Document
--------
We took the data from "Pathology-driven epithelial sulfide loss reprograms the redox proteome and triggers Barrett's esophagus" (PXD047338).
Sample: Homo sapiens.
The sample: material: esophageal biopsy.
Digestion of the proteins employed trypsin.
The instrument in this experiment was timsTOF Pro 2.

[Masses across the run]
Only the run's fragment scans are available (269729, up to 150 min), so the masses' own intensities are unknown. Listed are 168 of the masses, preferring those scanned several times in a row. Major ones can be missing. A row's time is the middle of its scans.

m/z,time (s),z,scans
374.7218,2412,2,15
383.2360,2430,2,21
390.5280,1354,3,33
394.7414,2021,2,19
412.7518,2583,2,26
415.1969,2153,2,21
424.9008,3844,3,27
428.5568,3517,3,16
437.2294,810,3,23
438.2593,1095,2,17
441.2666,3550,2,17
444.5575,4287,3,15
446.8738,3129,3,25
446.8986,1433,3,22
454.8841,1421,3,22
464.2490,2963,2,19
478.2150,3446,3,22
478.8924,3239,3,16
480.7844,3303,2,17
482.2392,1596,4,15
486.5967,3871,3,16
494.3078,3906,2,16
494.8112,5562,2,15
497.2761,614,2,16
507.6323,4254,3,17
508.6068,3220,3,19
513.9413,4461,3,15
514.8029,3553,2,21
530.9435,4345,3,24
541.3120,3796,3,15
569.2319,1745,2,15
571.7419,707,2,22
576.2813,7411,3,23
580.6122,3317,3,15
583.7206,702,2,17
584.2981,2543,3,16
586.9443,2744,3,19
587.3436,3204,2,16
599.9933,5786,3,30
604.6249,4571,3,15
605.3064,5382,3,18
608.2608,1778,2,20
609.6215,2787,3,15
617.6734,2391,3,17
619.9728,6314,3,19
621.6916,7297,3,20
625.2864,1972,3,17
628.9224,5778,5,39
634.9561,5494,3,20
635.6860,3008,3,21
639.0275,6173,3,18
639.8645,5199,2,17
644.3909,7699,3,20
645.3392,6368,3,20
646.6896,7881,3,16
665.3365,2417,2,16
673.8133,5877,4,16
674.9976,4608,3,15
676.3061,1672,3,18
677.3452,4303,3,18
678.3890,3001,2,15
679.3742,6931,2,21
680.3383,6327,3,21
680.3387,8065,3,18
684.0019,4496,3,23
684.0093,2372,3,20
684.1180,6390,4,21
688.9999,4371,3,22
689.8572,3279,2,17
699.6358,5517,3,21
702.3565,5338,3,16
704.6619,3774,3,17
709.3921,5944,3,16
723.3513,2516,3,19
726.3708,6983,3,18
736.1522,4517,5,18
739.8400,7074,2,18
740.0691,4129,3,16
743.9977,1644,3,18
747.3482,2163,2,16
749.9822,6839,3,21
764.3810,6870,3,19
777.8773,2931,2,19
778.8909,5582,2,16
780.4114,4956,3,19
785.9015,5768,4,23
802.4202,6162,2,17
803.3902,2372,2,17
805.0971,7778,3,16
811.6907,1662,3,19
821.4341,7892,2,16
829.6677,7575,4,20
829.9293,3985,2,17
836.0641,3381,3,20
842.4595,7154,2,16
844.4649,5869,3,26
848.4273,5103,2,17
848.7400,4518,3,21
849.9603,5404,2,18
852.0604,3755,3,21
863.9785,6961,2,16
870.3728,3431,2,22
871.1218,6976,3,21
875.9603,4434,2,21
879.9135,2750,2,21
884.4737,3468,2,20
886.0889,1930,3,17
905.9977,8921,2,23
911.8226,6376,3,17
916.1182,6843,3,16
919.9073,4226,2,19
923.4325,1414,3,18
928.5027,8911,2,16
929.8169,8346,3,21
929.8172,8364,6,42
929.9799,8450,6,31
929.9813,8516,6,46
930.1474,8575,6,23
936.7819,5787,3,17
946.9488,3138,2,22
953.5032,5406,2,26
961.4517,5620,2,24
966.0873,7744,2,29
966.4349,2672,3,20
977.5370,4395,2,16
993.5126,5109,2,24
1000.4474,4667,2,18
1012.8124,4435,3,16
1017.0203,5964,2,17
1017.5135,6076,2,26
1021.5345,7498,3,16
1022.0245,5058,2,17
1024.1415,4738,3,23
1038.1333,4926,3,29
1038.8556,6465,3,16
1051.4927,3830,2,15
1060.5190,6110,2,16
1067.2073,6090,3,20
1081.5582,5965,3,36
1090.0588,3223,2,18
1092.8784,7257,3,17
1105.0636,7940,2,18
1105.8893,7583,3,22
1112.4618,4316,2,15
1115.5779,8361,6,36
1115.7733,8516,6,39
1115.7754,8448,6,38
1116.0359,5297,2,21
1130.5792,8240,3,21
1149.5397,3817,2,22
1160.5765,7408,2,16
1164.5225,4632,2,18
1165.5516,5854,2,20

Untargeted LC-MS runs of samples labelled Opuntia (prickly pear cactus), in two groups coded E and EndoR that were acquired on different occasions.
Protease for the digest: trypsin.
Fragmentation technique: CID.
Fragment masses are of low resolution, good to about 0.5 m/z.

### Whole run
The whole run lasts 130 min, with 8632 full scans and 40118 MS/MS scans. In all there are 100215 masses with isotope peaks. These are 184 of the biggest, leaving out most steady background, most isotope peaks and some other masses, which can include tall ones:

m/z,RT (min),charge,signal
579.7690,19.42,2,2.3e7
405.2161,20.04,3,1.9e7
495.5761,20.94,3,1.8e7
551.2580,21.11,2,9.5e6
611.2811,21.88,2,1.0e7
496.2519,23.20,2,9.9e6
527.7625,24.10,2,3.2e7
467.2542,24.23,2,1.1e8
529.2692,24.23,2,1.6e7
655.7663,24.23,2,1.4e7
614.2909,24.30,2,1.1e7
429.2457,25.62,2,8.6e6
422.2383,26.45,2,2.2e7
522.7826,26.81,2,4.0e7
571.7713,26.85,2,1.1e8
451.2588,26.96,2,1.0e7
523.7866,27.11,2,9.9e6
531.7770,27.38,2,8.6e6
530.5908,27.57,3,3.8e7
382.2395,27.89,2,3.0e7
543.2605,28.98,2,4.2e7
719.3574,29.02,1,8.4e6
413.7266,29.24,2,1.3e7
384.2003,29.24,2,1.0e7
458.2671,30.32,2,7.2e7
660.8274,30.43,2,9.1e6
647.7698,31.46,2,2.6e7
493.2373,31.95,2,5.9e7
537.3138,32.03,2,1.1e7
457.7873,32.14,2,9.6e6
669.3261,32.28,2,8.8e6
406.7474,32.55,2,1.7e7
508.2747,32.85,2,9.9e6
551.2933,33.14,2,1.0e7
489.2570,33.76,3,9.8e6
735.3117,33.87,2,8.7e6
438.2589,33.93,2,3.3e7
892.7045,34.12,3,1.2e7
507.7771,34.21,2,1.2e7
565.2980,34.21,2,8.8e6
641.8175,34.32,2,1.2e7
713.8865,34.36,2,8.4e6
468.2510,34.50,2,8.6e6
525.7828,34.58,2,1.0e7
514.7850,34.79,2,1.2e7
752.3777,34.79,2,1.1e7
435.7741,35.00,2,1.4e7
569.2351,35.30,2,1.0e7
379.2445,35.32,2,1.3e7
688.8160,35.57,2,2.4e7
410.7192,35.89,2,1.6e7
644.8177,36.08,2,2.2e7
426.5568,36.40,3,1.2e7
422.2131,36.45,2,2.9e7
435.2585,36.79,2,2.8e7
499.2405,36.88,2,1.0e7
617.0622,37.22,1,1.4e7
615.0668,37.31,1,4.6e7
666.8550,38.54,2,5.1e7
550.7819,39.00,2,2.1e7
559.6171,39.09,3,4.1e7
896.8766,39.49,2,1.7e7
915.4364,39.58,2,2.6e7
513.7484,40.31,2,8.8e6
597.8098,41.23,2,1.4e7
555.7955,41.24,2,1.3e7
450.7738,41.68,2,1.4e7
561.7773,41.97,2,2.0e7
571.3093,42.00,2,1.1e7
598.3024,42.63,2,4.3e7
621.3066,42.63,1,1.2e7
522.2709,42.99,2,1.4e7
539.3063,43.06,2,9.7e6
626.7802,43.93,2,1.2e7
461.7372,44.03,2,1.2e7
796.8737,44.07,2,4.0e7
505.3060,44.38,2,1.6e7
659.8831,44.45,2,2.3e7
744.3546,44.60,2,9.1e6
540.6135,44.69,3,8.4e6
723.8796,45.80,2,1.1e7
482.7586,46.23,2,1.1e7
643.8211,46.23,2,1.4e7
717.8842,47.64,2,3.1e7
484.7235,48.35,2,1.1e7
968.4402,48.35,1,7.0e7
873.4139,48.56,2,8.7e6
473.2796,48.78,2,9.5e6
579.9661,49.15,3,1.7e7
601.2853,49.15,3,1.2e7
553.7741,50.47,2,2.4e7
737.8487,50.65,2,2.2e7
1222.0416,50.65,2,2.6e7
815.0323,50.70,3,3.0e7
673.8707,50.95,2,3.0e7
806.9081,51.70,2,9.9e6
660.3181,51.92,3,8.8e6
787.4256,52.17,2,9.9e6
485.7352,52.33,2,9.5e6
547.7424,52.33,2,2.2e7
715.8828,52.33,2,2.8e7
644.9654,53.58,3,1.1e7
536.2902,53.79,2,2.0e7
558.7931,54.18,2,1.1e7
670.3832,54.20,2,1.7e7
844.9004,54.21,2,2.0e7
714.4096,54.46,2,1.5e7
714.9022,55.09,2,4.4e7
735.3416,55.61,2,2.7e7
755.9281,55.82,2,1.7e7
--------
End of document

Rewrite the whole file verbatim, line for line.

We took the data from "Pathology-driven epithelial sulfide loss reprograms the redox proteome and triggers Barrett's esophagus" (PXD047338).
Sample: Homo sapiens.
The sample: material: esophageal biopsy.
Digestion of the proteins employed trypsin.
The instrument in this experiment was timsTOF Pro 2.

[Masses across the run]
Only the run's fragment scans are available (269729, up to 150 min), so the masses' own intensities are unknown. Listed are 168 of the masses, preferring those scanned several times in a row. Major ones can be missing. A row's time is the middle of its scans.

m/z,time (s),z,scans
374.7218,2412,2,15
383.2360,2430,2,21
390.5280,1354,3,33
394.7414,2021,2,19
412.7518,2583,2,26
415.1969,2153,2,21
424.9008,3844,3,27
428.5568,3517,3,16
437.2294,810,3,23
438.2593,1095,2,17
441.2666,3550,2,17
444.5575,4287,3,15
446.8738,3129,3,25
446.8986,1433,3,22
454.8841,1421,3,22
464.2490,2963,2,19
478.2150,3446,3,22
478.8924,3239,3,16
480.7844,3303,2,17
482.2392,1596,4,15
486.5967,3871,3,16
494.3078,3906,2,16
494.8112,5562,2,15
497.2761,614,2,16
507.6323,4254,3,17
508.6068,3220,3,19
513.9413,4461,3,15
514.8029,3553,2,21
530.9435,4345,3,24
541.3120,3796,3,15
569.2319,1745,2,15
571.7419,707,2,22
576.2813,7411,3,23
580.6122,3317,3,15
583.7206,702,2,17
584.2981,2543,3,16
586.9443,2744,3,19
587.3436,3204,2,16
599.9933,5786,3,30
604.6249,4571,3,15
605.3064,5382,3,18
608.2608,1778,2,20
609.6215,2787,3,15
617.6734,2391,3,17
619.9728,6314,3,19
621.6916,7297,3,20
625.2864,1972,3,17
628.9224,5778,5,39
634.9561,5494,3,20
635.6860,3008,3,21
639.0275,6173,3,18
639.8645,5199,2,17
644.3909,7699,3,20
645.3392,6368,3,20
646.6896,7881,3,16
665.3365,2417,2,16
673.8133,5877,4,16
674.9976,4608,3,15
676.3061,1672,3,18
677.3452,4303,3,18
678.3890,3001,2,15
679.3742,6931,2,21
680.3383,6327,3,21
680.3387,8065,3,18
684.0019,4496,3,23
684.0093,2372,3,20
684.1180,6390,4,21
688.9999,4371,3,22
689.8572,3279,2,17
699.6358,5517,3,21
702.3565,5338,3,16
704.6619,3774,3,17
709.3921,5944,3,16
723.3513,2516,3,19
726.3708,6983,3,18
736.1522,4517,5,18
739.8400,7074,2,18
740.0691,4129,3,16
743.9977,1644,3,18
747.3482,2163,2,16
749.9822,6839,3,21
764.3810,6870,3,19
777.8773,2931,2,19
778.8909,5582,2,16
780.4114,4956,3,19
785.9015,5768,4,23
802.4202,6162,2,17
803.3902,2372,2,17
805.0971,7778,3,16
811.6907,1662,3,19
821.4341,7892,2,16
829.6677,7575,4,20
829.9293,3985,2,17
836.0641,3381,3,20
842.4595,7154,2,16
844.4649,5869,3,26
848.4273,5103,2,17
848.7400,4518,3,21
849.9603,5404,2,18
852.0604,3755,3,21
863.9785,6961,2,16
870.3728,3431,2,22
871.1218,6976,3,21
875.9603,4434,2,21
879.9135,2750,2,21
884.4737,3468,2,20
886.0889,1930,3,17
905.9977,8921,2,23
911.8226,6376,3,17
916.1182,6843,3,16
919.9073,4226,2,19
923.4325,1414,3,18
928.5027,8911,2,16
929.8169,8346,3,21
929.8172,8364,6,42
929.9799,8450,6,31
929.9813,8516,6,46
930.1474,8575,6,23
936.7819,5787,3,17
946.9488,3138,2,22
953.5032,5406,2,26
961.4517,5620,2,24
966.0873,7744,2,29
966.4349,2672,3,20
977.5370,4395,2,16
993.5126,5109,2,24
1000.4474,4667,2,18
1012.8124,4435,3,16
1017.0203,5964,2,17
1017.5135,6076,2,26
1021.5345,7498,3,16
1022.0245,5058,2,17
1024.1415,4738,3,23
1038.1333,4926,3,29
1038.8556,6465,3,16
1051.4927,3830,2,15
1060.5190,6110,2,16
1067.2073,6090,3,20
1081.5582,5965,3,36
1090.0588,3223,2,18
1092.8784,7257,3,17
1105.0636,7940,2,18
1105.8893,7583,3,22
1112.4618,4316,2,15
1115.5779,8361,6,36
1115.7733,8516,6,39
1115.7754,8448,6,38
1116.0359,5297,2,21
1130.5792,8240,3,21
1149.5397,3817,2,22
1160.5765,7408,2,16
1164.5225,4632,2,18
1165.5516,5854,2,20

Untargeted LC-MS runs of samples labelled Opuntia (prickly pear cactus), in two groups coded E and EndoR that were acquired on different occasions.
Protease for the digest: trypsin.
Fragmentation technique: CID.
Fragment masses are of low resolution, good to about 0.5 m/z.

### Whole run
The whole run lasts 130 min, with 8632 full scans and 40118 MS/MS scans. In all there are 100215 masses with isotope peaks. These are 184 of the biggest, leaving out most steady background, most isotope peaks and some other masses, which can include tall ones:

m/z,RT (min),charge,signal
579.7690,19.42,2,2.3e7
405.2161,20.04,3,1.9e7
495.5761,20.94,3,1.8e7
551.2580,21.11,2,9.5e6
611.2811,21.88,2,1.0e7
496.2519,23.20,2,9.9e6
527.7625,24.10,2,3.2e7
467.2542,24.23,2,1.1e8
529.2692,24.23,2,1.6e7
655.7663,24.23,2,1.4e7
614.2909,24.30,2,1.1e7
429.2457,25.62,2,8.6e6
422.2383,26.45,2,2.2e7
522.7826,26.81,2,4.0e7
571.7713,26.85,2,1.1e8
451.2588,26.96,2,1.0e7
523.7866,27.11,2,9.9e6
531.7770,27.38,2,8.6e6
530.5908,27.57,3,3.8e7
382.2395,27.89,2,3.0e7
543.2605,28.98,2,4.2e7
719.3574,29.02,1,8.4e6
413.7266,29.24,2,1.3e7
384.2003,29.24,2,1.0e7
458.2671,30.32,2,7.2e7
660.8274,30.43,2,9.1e6
647.7698,31.46,2,2.6e7
493.2373,31.95,2,5.9e7
537.3138,32.03,2,1.1e7
457.7873,32.14,2,9.6e6
669.3261,32.28,2,8.8e6
406.7474,32.55,2,1.7e7
508.2747,32.85,2,9.9e6
551.2933,33.14,2,1.0e7
489.2570,33.76,3,9.8e6
735.3117,33.87,2,8.7e6
438.2589,33.93,2,3.3e7
892.7045,34.12,3,1.2e7
507.7771,34.21,2,1.2e7
565.2980,34.21,2,8.8e6
641.8175,34.32,2,1.2e7
713.8865,34.36,2,8.4e6
468.2510,34.50,2,8.6e6
525.7828,34.58,2,1.0e7
514.7850,34.79,2,1.2e7
752.3777,34.79,2,1.1e7
435.7741,35.00,2,1.4e7
569.2351,35.30,2,1.0e7
379.2445,35.32,2,1.3e7
688.8160,35.57,2,2.4e7
410.7192,35.89,2,1.6e7
644.8177,36.08,2,2.2e7
426.5568,36.40,3,1.2e7
422.2131,36.45,2,2.9e7
435.2585,36.79,2,2.8e7
499.2405,36.88,2,1.0e7
617.0622,37.22,1,1.4e7
615.0668,37.31,1,4.6e7
666.8550,38.54,2,5.1e7
550.7819,39.00,2,2.1e7
559.6171,39.09,3,4.1e7
896.8766,39.49,2,1.7e7
915.4364,39.58,2,2.6e7
513.7484,40.31,2,8.8e6
597.8098,41.23,2,1.4e7
555.7955,41.24,2,1.3e7
450.7738,41.68,2,1.4e7
561.7773,41.97,2,2.0e7
571.3093,42.00,2,1.1e7
598.3024,42.63,2,4.3e7
621.3066,42.63,1,1.2e7
522.2709,42.99,2,1.4e7
539.3063,43.06,2,9.7e6
626.7802,43.93,2,1.2e7
461.7372,44.03,2,1.2e7
796.8737,44.07,2,4.0e7
505.3060,44.38,2,1.6e7
659.8831,44.45,2,2.3e7
744.3546,44.60,2,9.1e6
540.6135,44.69,3,8.4e6
723.8796,45.80,2,1.1e7
482.7586,46.23,2,1.1e7
643.8211,46.23,2,1.4e7
717.8842,47.64,2,3.1e7
484.7235,48.35,2,1.1e7
968.4402,48.35,1,7.0e7
873.4139,48.56,2,8.7e6
473.2796,48.78,2,9.5e6
579.9661,49.15,3,1.7e7
601.2853,49.15,3,1.2e7
553.7741,50.47,2,2.4e7
737.8487,50.65,2,2.2e7
1222.0416,50.65,2,2.6e7
815.0323,50.70,3,3.0e7
673.8707,50.95,2,3.0e7
806.9081,51.70,2,9.9e6
660.3181,51.92,3,8.8e6
787.4256,52.17,2,9.9e6
485.7352,52.33,2,9.5e6
547.7424,52.33,2,2.2e7
715.8828,52.33,2,2.8e7
644.9654,53.58,3,1.1e7
536.2902,53.79,2,2.0e7
558.7931,54.18,2,1.1e7
670.3832,54.20,2,1.7e7
844.9004,54.21,2,2.0e7
714.4096,54.46,2,1.5e7
714.9022,55.09,2,4.4e7
735.3416,55.61,2,2.7e7
755.9281,55.82,2,1.7e7